Search Images Maps Play YouTube News Gmail Drive More »
Sign in
Screen reader users: click this link for accessible mode. Accessible mode has the same essential features but works better with your reader.


  1. Advanced Patent Search
Publication numberUS2087953 A
Publication typeGrant
Publication dateJul 27, 1937
Filing dateFeb 19, 1934
Priority dateFeb 19, 1934
Publication numberUS 2087953 A, US 2087953A, US-A-2087953, US2087953 A, US2087953A
InventorsCarroll Joseph H, Malone Julian Y, Mckee Charles R
Original AssigneePerwav Company
Export CitationBiBTeX, EndNote, RefMan
External Links: USPTO, USPTO Assignment, Espacenet
Process and composition for rectification of curly hair
US 2087953 A
Abstract  available in
Previous page
Next page
Claims  available in
Description  (OCR text may contain errors)

Patented July 27, 1937 UNITED STATES PROCESS AND COMPOSITION FOR RECTIFI- OATION OF CURLY HAIR Julian Y. Malone, Joseph H. Carroll, and Charles R. McKee, Milwaukee, Wis., assignors to The Perwav Company, Milwaukee, Wis, a

tion of Wisconsin No Drawing.

3 Claims. This. invention deals with compositions and methods for removing objectionably obdurate kinkiness or curliness from human hair.

duce it to an easily moidable state. The mineral binder, present in proportion sufficient to render the composition pastelike, serves to preserve the hair in straightened order produced by brushing or combing until the softening ingredients of the composition effectively de-elasticizes the hair so that the kinkiness or curliness thereof is more or less completely removed and a practically straightened condition produced which, after removal of the composition, is preserved. Sometimes it is also desirable to include in the composition emollients such as glycerine, or tri,- ethanolamine, or other substituted amines, which will tend to adhere to the hair after the remainder of the composition is removed and prevent the hair from becoming dry.

The composition of this invention is an improvement upon compositions heretofore employed for the purpose. Compositions known prior to this invention have been harsh and irritating and, in some cases, dangerously so. Previously known compositions of any merit which have actually produced what might be called a permanent straightening of hair have depended for their action upon very strong free alkalies. These alkalies, together with waxes and the like, when applied to the hair have exerted a softening action. The amount of free alkali necessary to obtain this efiect has invariably exceeded a non-irritating concentration and the tendency has been to reduce the concentration of alkali in order to avoid irritation, in which case the softening action necessary to obtain permanent straightening has been lost. In the composition of this invention, on the other hand, the principal softening agents are negative radicals and free alkali is neither necessary nor desirable, although nonirritating amounts thereof may be employed. The mineral binder employed with this invention provides the necessary temporary retention of the hair, but at the same time, due to the ease of wetting thereof by the softening solution, the latter has at all times free and complete access to all parts of the hair surface.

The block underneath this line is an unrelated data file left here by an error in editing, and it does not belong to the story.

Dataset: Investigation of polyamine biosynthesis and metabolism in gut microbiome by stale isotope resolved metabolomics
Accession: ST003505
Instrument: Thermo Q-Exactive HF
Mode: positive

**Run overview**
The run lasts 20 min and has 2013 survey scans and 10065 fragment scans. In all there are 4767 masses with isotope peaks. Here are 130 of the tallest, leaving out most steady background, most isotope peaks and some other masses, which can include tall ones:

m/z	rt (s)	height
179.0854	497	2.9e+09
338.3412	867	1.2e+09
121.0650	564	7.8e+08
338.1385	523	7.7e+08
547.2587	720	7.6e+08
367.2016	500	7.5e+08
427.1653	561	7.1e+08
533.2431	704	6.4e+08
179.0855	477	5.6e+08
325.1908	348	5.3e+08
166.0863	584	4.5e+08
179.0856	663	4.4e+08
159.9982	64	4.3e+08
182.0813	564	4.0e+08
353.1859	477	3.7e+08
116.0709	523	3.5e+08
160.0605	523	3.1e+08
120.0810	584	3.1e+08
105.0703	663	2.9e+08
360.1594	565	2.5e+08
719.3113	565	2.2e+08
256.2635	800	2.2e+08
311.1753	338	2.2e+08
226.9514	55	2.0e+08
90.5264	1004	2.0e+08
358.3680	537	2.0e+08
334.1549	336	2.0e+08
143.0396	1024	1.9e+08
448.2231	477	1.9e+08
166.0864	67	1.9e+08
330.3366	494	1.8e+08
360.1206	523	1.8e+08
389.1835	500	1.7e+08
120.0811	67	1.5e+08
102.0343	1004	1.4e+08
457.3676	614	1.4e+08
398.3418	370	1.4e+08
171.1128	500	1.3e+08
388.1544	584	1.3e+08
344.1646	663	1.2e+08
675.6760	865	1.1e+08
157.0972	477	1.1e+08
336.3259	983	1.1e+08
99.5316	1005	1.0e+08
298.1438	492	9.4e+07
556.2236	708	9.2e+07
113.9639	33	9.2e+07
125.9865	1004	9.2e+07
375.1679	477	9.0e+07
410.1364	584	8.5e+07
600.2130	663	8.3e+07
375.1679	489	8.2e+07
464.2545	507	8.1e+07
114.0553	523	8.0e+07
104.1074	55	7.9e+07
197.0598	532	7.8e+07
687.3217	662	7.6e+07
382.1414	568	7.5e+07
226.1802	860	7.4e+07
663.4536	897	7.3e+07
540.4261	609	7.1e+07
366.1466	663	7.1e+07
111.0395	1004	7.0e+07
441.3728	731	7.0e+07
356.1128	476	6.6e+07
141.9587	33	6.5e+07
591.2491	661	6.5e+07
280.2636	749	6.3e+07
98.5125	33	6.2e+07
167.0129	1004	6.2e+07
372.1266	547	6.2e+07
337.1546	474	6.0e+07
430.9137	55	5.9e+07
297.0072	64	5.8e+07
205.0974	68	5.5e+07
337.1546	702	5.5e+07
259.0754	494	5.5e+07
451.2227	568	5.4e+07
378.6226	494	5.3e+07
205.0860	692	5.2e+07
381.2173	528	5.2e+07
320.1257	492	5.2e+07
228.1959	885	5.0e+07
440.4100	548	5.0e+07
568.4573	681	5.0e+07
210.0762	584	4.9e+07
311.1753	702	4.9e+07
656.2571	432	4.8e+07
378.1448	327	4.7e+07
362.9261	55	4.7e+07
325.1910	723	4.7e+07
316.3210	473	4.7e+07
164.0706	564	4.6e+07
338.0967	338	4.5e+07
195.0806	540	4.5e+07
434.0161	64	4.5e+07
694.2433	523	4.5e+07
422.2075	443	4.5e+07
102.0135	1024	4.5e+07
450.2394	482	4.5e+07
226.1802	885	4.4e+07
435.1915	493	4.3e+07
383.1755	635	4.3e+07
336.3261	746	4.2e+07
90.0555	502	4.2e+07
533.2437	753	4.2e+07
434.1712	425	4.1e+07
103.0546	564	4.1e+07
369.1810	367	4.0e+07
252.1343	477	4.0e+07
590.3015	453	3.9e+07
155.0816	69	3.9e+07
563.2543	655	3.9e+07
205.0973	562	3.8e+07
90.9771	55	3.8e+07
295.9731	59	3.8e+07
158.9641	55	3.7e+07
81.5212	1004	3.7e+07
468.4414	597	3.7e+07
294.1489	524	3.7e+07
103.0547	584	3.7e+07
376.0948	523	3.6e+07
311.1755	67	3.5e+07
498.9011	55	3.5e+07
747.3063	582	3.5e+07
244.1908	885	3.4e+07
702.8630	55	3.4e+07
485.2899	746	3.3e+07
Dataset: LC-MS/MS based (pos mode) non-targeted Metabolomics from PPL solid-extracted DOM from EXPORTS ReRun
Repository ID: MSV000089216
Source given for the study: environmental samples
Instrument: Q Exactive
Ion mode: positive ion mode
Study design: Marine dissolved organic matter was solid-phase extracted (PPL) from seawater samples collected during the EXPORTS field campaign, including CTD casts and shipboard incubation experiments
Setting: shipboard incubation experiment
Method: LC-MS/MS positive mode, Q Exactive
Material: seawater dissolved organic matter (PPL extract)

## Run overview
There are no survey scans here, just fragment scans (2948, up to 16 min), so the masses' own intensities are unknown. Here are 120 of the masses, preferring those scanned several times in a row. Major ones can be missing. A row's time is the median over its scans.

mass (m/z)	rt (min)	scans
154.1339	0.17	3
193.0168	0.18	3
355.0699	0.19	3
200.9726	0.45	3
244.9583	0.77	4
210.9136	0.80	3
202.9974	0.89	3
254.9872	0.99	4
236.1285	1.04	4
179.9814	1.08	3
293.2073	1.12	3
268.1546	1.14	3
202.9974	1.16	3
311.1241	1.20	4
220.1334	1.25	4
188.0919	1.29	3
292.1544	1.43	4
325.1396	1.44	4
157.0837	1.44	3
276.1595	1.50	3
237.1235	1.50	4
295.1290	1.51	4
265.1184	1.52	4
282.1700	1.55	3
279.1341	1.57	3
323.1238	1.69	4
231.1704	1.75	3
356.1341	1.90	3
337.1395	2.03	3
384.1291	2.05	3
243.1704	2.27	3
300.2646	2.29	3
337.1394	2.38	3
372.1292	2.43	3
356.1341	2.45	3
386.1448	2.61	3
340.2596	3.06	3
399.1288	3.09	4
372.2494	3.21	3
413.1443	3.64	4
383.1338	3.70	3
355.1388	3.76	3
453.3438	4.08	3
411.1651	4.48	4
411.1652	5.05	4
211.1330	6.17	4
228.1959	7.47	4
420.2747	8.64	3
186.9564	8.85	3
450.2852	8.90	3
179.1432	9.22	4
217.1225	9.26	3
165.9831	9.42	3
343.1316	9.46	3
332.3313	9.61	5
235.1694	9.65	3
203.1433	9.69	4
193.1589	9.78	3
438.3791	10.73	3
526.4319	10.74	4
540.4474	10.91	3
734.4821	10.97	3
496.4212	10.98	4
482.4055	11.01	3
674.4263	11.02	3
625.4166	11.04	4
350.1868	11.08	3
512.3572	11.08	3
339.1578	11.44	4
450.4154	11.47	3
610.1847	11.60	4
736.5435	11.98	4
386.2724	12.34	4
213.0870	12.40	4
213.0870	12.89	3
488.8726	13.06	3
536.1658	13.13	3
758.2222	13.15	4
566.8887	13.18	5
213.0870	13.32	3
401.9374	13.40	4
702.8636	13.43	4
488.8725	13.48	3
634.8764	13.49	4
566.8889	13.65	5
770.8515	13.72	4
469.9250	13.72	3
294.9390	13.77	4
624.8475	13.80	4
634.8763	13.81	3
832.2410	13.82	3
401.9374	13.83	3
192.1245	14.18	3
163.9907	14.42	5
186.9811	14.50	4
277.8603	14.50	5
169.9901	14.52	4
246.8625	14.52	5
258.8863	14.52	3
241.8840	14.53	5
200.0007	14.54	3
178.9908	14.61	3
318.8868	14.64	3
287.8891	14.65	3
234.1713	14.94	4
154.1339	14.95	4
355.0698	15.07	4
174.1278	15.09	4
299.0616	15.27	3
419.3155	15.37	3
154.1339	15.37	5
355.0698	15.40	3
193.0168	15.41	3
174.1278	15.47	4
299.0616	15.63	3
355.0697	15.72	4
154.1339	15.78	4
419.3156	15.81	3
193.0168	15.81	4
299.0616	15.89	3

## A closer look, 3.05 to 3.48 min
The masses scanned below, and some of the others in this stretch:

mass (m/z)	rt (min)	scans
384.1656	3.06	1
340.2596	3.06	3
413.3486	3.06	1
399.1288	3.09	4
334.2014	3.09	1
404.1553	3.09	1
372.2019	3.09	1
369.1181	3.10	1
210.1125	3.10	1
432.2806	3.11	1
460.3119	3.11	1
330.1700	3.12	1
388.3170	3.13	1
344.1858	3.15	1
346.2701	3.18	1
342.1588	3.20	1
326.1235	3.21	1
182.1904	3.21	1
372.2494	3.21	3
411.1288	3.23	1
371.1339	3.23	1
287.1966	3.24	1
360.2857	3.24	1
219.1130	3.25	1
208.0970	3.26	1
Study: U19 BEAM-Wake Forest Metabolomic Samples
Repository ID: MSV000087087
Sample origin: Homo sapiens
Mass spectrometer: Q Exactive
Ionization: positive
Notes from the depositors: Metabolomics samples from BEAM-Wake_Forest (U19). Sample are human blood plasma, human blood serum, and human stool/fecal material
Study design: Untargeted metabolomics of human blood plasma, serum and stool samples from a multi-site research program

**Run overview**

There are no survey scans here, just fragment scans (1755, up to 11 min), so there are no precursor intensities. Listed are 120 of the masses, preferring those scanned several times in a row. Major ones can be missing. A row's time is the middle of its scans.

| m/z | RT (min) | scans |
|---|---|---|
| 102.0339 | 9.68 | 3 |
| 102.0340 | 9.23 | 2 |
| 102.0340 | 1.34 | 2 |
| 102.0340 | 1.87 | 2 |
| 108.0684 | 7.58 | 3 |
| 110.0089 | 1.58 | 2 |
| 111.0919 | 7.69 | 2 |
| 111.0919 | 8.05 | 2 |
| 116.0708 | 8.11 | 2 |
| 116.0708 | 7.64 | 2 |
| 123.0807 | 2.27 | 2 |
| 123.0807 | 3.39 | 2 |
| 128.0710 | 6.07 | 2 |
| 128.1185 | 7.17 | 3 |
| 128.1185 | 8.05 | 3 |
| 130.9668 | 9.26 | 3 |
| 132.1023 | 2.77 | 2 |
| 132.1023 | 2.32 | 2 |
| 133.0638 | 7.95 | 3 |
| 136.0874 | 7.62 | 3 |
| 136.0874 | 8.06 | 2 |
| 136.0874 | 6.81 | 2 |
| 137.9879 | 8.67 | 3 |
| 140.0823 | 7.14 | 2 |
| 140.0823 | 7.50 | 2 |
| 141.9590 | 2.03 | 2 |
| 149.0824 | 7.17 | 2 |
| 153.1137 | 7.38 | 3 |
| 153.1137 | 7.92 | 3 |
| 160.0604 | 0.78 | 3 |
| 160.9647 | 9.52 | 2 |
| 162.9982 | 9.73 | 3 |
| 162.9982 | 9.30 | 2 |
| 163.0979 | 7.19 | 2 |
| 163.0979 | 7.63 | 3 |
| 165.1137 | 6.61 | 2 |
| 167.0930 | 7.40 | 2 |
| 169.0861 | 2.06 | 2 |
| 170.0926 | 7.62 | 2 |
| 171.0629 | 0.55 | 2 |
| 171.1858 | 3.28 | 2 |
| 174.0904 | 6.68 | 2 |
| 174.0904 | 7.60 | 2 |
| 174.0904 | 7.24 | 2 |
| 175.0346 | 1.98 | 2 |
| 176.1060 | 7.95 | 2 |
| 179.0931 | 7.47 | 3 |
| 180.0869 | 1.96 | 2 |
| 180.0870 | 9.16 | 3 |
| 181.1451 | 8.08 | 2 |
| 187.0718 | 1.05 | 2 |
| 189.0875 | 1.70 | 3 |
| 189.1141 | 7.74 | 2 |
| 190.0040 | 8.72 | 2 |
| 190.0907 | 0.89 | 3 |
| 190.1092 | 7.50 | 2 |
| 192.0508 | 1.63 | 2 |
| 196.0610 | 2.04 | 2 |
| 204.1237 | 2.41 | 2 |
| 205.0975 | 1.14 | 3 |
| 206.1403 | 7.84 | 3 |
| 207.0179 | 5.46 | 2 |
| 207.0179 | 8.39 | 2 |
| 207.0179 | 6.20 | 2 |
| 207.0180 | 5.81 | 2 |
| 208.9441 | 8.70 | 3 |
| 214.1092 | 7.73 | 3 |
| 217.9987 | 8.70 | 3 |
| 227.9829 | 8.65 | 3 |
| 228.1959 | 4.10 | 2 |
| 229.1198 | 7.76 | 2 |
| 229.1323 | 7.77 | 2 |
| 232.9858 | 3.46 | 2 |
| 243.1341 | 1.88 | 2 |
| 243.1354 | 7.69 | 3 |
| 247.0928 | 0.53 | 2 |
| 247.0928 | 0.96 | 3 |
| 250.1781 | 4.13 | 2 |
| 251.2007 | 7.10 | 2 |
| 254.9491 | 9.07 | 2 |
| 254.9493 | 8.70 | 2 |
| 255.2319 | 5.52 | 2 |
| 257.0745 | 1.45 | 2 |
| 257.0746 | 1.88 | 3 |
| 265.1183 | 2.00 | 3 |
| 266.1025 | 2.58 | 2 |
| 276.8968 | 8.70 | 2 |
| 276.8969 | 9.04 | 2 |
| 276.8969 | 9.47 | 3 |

In preparing the composition of this invention corpora- Application February 19, 1934, Serial No. 711,988

a soiution of stannous chloride is prepared to which solution suflicient alkali hydroxide, such as sodium hydroxide, is added to convert all of the stannous chloride to sodium stannite. To this is then added sodium polysulfide solution prepared by digesting sulphur in alkali hydroxide solution. To this alkali stannite, alkali sulfide composition is then added a small amount of zinc sulfate, suflicient to combine with all free alkali present forming alkali zincate, which substance, although of minor softening properties, itself substantially enhances the softening properties of the stannite and polysulfide. Inasmuch as the softening property of tin is dependent upon the tin being present in a stannous condition, there is added to the composition suflicient protective reducing agent, such as sodium hyposuliite to prevent atmospheric oxidation of the tin. This solution containing the softening and protective agents is then employed for the purpose of compounding a paste or cream in which the solution is the suspending fluid. The preferred manner of preparing such paste is to add alkali earth oxides directly to the solution. The alkali earth oxide added to the solution becomes hydrated therein and after the elapse of sufli'pient time an extremely fine, smooth, colloidal, mineral binder is formed. Theresult is a paste or cream which is smooth and plastic to a high degree. It is preferred that the proper amount of alkali earth oxide be added to produce a cream just stiff enough to stand alone. This may be varied widely, of course, depending upon the preference of the operator, but it should be borne in mind that the paste should have sufficient mobility so that it can be worked well into a head of hair and at the same time suflicient stiffness to maintain the hair in straightened condition.